Diane, I appreciate your spirited rebuttal to my essay. I’m not surprised to hear you repeat what you say in your book–that you have no objection to the market economy per se (although you somewhat undermine your case when you toss around silly phrases like “corporate suits”). It is the entry of market principles into public education that bothers you. Schools, you say, are like firehouses and police stations, not shoe stores. To give teachers extra compensation based on effective job performance undermines the fundamentally cooperative nature of schools. And so on.
You are quite right that markets are no panacea, contrary to what John Chubb and Terry Moe once wrote. I did not claim that markets have such magical powers. It seems to me that we should regard markets as an enabling condition for the changes that public education badly needs. Rick Hess of the American Enterprise Institute (AEI) has made this case eloquently, arguing last week that both choice and accountability “provide invaluable opportunities to rethink schools and systems that are too often hobbled by anachronistic policies, practices, stifling contracts, and cultures.” Accountability and choice, then, are simply means to an end.
You chide me for allegedly ignoring evidence that charter schools, on average, don’t perform any better than conventional public schools on the NAEP. I never said they did. It’s widely acknowledged that, so far, charter schools have been highly uneven in quality. But that doesn’t mean the charter principle is a failure. For one thing, charters can be closed down for poor performance (although this hasn’t happened often enough). For another, the quality and motivations of charter authorizers matter a lot to charter success. As charter laws were enacted, political pressures—notably union pressures—put many of the entities opposed to charter schools in charge of them. Washington, D.C., is a great example. Two charter authorizers were initially established. One was the regular school board, which had no love of competition and permitted a number of terrible charter school to operate with little or no oversight. The other, an independent board established just to authorize charters, came to be highly regarded and now oversees all of the city’s charters.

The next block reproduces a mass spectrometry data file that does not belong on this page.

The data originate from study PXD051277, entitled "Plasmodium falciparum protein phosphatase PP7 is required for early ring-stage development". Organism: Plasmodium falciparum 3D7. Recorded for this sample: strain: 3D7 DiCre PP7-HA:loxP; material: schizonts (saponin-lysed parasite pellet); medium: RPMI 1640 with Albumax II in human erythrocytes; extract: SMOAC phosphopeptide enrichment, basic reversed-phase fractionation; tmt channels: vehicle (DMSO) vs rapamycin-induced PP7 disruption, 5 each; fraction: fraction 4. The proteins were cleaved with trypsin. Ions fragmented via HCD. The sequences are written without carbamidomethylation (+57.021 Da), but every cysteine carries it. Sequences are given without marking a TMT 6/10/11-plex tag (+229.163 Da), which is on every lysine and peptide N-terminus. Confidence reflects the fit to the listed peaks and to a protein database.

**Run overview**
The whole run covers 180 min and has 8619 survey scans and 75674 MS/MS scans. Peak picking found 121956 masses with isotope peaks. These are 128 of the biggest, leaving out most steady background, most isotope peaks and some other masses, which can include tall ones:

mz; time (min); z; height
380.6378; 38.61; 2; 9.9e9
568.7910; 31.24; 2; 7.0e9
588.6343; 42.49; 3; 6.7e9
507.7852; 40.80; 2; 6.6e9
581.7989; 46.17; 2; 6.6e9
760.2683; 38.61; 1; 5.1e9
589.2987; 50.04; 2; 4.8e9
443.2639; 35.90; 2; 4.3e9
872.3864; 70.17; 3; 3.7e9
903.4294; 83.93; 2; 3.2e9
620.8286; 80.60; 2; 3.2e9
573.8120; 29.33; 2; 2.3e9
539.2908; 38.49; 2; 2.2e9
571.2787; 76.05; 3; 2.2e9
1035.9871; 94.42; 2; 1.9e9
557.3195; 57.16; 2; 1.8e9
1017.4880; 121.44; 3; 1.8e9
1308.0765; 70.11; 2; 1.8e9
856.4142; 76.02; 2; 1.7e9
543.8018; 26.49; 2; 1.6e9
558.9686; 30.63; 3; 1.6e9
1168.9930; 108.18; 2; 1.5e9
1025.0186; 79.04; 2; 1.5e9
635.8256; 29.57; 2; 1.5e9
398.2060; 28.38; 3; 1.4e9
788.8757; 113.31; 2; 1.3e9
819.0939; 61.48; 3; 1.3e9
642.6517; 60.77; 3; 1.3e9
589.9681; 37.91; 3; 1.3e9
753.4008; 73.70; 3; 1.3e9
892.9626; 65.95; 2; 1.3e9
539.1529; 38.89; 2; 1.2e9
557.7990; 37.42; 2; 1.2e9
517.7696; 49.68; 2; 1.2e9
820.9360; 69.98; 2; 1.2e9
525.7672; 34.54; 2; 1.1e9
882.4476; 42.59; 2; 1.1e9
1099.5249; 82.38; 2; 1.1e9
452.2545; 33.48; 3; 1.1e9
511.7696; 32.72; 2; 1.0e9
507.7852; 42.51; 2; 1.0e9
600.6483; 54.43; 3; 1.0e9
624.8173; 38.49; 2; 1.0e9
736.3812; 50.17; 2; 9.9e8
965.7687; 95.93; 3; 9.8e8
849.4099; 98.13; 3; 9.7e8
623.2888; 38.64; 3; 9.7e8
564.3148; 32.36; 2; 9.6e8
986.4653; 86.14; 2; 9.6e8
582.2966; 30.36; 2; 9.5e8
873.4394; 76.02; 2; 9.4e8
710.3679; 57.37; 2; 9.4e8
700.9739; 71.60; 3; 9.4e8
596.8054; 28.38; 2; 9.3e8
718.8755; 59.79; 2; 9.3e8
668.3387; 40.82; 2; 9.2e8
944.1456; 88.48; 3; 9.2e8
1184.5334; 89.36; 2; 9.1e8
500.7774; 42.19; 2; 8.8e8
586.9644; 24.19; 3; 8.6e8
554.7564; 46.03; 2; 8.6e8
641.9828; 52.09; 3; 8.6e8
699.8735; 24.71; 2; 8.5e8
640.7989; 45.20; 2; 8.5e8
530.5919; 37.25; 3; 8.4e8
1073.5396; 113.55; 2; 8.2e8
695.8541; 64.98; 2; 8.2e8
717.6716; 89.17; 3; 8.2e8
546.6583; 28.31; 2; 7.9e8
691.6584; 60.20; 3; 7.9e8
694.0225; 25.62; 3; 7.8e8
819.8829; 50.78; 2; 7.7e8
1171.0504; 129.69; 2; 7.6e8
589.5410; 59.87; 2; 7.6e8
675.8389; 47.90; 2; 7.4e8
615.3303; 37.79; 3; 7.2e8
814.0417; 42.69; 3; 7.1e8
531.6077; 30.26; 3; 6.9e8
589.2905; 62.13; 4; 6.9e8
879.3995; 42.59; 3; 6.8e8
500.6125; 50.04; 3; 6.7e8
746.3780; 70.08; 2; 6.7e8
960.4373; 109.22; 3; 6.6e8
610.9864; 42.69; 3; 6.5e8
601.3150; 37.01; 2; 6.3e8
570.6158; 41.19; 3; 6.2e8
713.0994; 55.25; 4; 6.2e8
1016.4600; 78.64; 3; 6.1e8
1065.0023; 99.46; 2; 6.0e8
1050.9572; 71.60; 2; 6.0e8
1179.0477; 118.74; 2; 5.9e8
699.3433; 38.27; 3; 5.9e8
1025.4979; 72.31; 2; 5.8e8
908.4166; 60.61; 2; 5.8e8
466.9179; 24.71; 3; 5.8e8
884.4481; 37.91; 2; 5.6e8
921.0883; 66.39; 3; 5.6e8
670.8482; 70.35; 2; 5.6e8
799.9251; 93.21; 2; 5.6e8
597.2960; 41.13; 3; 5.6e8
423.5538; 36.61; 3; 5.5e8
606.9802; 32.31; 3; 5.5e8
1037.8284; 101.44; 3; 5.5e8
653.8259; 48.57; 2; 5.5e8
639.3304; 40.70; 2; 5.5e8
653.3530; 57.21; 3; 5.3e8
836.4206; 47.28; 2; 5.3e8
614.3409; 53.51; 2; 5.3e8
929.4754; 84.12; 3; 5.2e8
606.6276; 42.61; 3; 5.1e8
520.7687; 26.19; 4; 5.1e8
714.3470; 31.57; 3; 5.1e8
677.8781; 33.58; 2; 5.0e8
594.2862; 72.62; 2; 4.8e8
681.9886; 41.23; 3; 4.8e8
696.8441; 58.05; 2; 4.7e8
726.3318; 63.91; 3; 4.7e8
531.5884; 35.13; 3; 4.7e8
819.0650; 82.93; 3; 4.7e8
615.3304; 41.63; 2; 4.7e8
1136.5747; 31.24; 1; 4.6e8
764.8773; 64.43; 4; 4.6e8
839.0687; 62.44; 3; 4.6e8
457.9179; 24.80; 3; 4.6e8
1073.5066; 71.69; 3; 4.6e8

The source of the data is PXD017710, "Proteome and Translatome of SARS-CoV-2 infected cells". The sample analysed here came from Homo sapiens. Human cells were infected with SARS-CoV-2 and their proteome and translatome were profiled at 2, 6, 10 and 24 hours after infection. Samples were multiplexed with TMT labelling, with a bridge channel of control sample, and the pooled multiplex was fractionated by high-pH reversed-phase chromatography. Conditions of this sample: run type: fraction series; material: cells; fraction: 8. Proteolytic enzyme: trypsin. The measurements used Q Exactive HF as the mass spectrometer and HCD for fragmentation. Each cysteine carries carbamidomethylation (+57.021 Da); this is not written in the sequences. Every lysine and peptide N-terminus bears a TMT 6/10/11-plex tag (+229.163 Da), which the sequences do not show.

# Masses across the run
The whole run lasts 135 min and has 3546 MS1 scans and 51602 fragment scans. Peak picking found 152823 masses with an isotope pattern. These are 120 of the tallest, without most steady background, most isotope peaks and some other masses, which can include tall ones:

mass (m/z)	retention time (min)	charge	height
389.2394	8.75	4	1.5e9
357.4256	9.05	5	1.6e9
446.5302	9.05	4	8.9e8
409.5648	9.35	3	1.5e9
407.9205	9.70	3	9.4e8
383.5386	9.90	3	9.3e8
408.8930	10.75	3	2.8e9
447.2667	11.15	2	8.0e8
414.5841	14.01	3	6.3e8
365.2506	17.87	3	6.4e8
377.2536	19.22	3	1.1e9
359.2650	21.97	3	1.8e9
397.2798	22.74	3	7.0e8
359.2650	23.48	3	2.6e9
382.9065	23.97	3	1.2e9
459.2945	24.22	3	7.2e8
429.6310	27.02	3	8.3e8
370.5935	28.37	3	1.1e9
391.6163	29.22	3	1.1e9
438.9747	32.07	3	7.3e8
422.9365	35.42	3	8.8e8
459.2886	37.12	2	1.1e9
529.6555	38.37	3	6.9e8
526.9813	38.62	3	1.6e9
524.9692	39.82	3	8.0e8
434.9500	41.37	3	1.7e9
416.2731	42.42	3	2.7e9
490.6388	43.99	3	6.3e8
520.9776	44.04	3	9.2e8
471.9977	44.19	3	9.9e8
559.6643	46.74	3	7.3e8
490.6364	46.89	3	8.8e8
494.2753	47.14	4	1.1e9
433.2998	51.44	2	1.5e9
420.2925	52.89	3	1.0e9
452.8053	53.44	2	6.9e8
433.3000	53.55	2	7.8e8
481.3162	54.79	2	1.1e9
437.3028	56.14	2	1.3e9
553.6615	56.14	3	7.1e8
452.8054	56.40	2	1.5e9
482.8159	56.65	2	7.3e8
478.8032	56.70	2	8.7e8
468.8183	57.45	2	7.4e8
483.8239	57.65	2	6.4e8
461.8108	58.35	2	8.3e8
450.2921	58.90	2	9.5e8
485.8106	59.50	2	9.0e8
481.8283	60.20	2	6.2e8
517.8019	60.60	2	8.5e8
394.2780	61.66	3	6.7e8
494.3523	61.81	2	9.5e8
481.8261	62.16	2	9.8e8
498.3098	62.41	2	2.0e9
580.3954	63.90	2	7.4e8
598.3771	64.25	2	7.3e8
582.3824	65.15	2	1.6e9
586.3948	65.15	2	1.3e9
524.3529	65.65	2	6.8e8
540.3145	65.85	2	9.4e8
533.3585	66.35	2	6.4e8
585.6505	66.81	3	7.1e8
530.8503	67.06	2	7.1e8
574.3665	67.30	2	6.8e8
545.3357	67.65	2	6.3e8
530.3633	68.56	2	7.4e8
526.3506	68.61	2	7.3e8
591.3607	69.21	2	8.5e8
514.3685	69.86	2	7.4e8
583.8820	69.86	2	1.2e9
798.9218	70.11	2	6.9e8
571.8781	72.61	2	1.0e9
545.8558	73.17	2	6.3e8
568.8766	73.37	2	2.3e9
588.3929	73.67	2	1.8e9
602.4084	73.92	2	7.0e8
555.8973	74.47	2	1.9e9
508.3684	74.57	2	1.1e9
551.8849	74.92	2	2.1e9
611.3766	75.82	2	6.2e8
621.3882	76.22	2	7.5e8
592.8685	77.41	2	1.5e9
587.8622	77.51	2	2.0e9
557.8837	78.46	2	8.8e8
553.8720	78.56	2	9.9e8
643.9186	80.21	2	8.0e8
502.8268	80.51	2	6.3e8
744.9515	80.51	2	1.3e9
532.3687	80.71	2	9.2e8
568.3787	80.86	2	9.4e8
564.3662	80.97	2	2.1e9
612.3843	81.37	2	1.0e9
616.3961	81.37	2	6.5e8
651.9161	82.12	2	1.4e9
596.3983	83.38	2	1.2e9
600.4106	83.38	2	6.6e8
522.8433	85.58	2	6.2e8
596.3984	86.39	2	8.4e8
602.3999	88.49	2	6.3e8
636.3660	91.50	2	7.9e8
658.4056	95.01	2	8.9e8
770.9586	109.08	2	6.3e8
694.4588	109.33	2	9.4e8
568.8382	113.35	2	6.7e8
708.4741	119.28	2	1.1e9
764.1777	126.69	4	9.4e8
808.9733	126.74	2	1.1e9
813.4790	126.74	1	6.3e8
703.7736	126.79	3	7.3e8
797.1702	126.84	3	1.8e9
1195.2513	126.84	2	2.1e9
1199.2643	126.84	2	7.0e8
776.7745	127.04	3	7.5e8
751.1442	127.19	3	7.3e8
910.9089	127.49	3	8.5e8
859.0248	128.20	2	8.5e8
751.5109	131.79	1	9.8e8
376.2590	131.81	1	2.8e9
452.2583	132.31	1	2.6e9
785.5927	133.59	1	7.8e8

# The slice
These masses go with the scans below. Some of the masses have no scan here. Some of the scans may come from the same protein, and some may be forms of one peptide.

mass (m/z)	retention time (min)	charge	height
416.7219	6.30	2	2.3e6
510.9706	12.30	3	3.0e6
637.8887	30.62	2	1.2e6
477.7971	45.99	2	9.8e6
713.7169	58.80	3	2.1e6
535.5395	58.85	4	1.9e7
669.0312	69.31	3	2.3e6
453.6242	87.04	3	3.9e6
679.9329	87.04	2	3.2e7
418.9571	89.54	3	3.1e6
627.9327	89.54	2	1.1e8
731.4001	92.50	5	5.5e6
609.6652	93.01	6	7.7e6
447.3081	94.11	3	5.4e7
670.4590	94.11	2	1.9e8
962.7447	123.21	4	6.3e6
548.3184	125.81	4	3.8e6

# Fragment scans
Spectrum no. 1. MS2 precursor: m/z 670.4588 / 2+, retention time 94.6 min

Overall, charters seem to have done no harm, and, in a number of high-profile cases, they have done a lot of good. As you know, there are many efforts underway to study and replicate the very best charter chains–just what one might expect in, well, a market. We’re still in a period of experimentation. But the flexibility of the charter philosophy—and the availability of comparable achievement data across schools—permits educators to try new things and to measure whether they’re working.
Even as you disparage the performance of charters, you complain (echoing a longstanding claim of Richard’s) that they cream the most motivated parents and students, leaving the neediest kids in regular public schools. Isn’t this a contradiction? If your assertion is true, wouldn’t we expect charters to outperform regular public schools? The allegation of creaming also raises an important philosophical question—in fact, a moral one—that Mark Schneider of the American Institutes for Research touched on at the AEI forum where you spoke last week. Isn’t it preferable for some kids to have superior alternatives than for all kids to remain in underperforming schools? If you could wave a magic wand and get rid of charter schools, including the KIPPs and Achievement Firsts, would you really be doing kids in those schools a favor by sending them back to the crummy institutions they escaped? It seems to me that we can simultaneously provide appealing charter options that will cause some students to exit while doing much more to meet the educational needs of the kids who remain in regular public schools.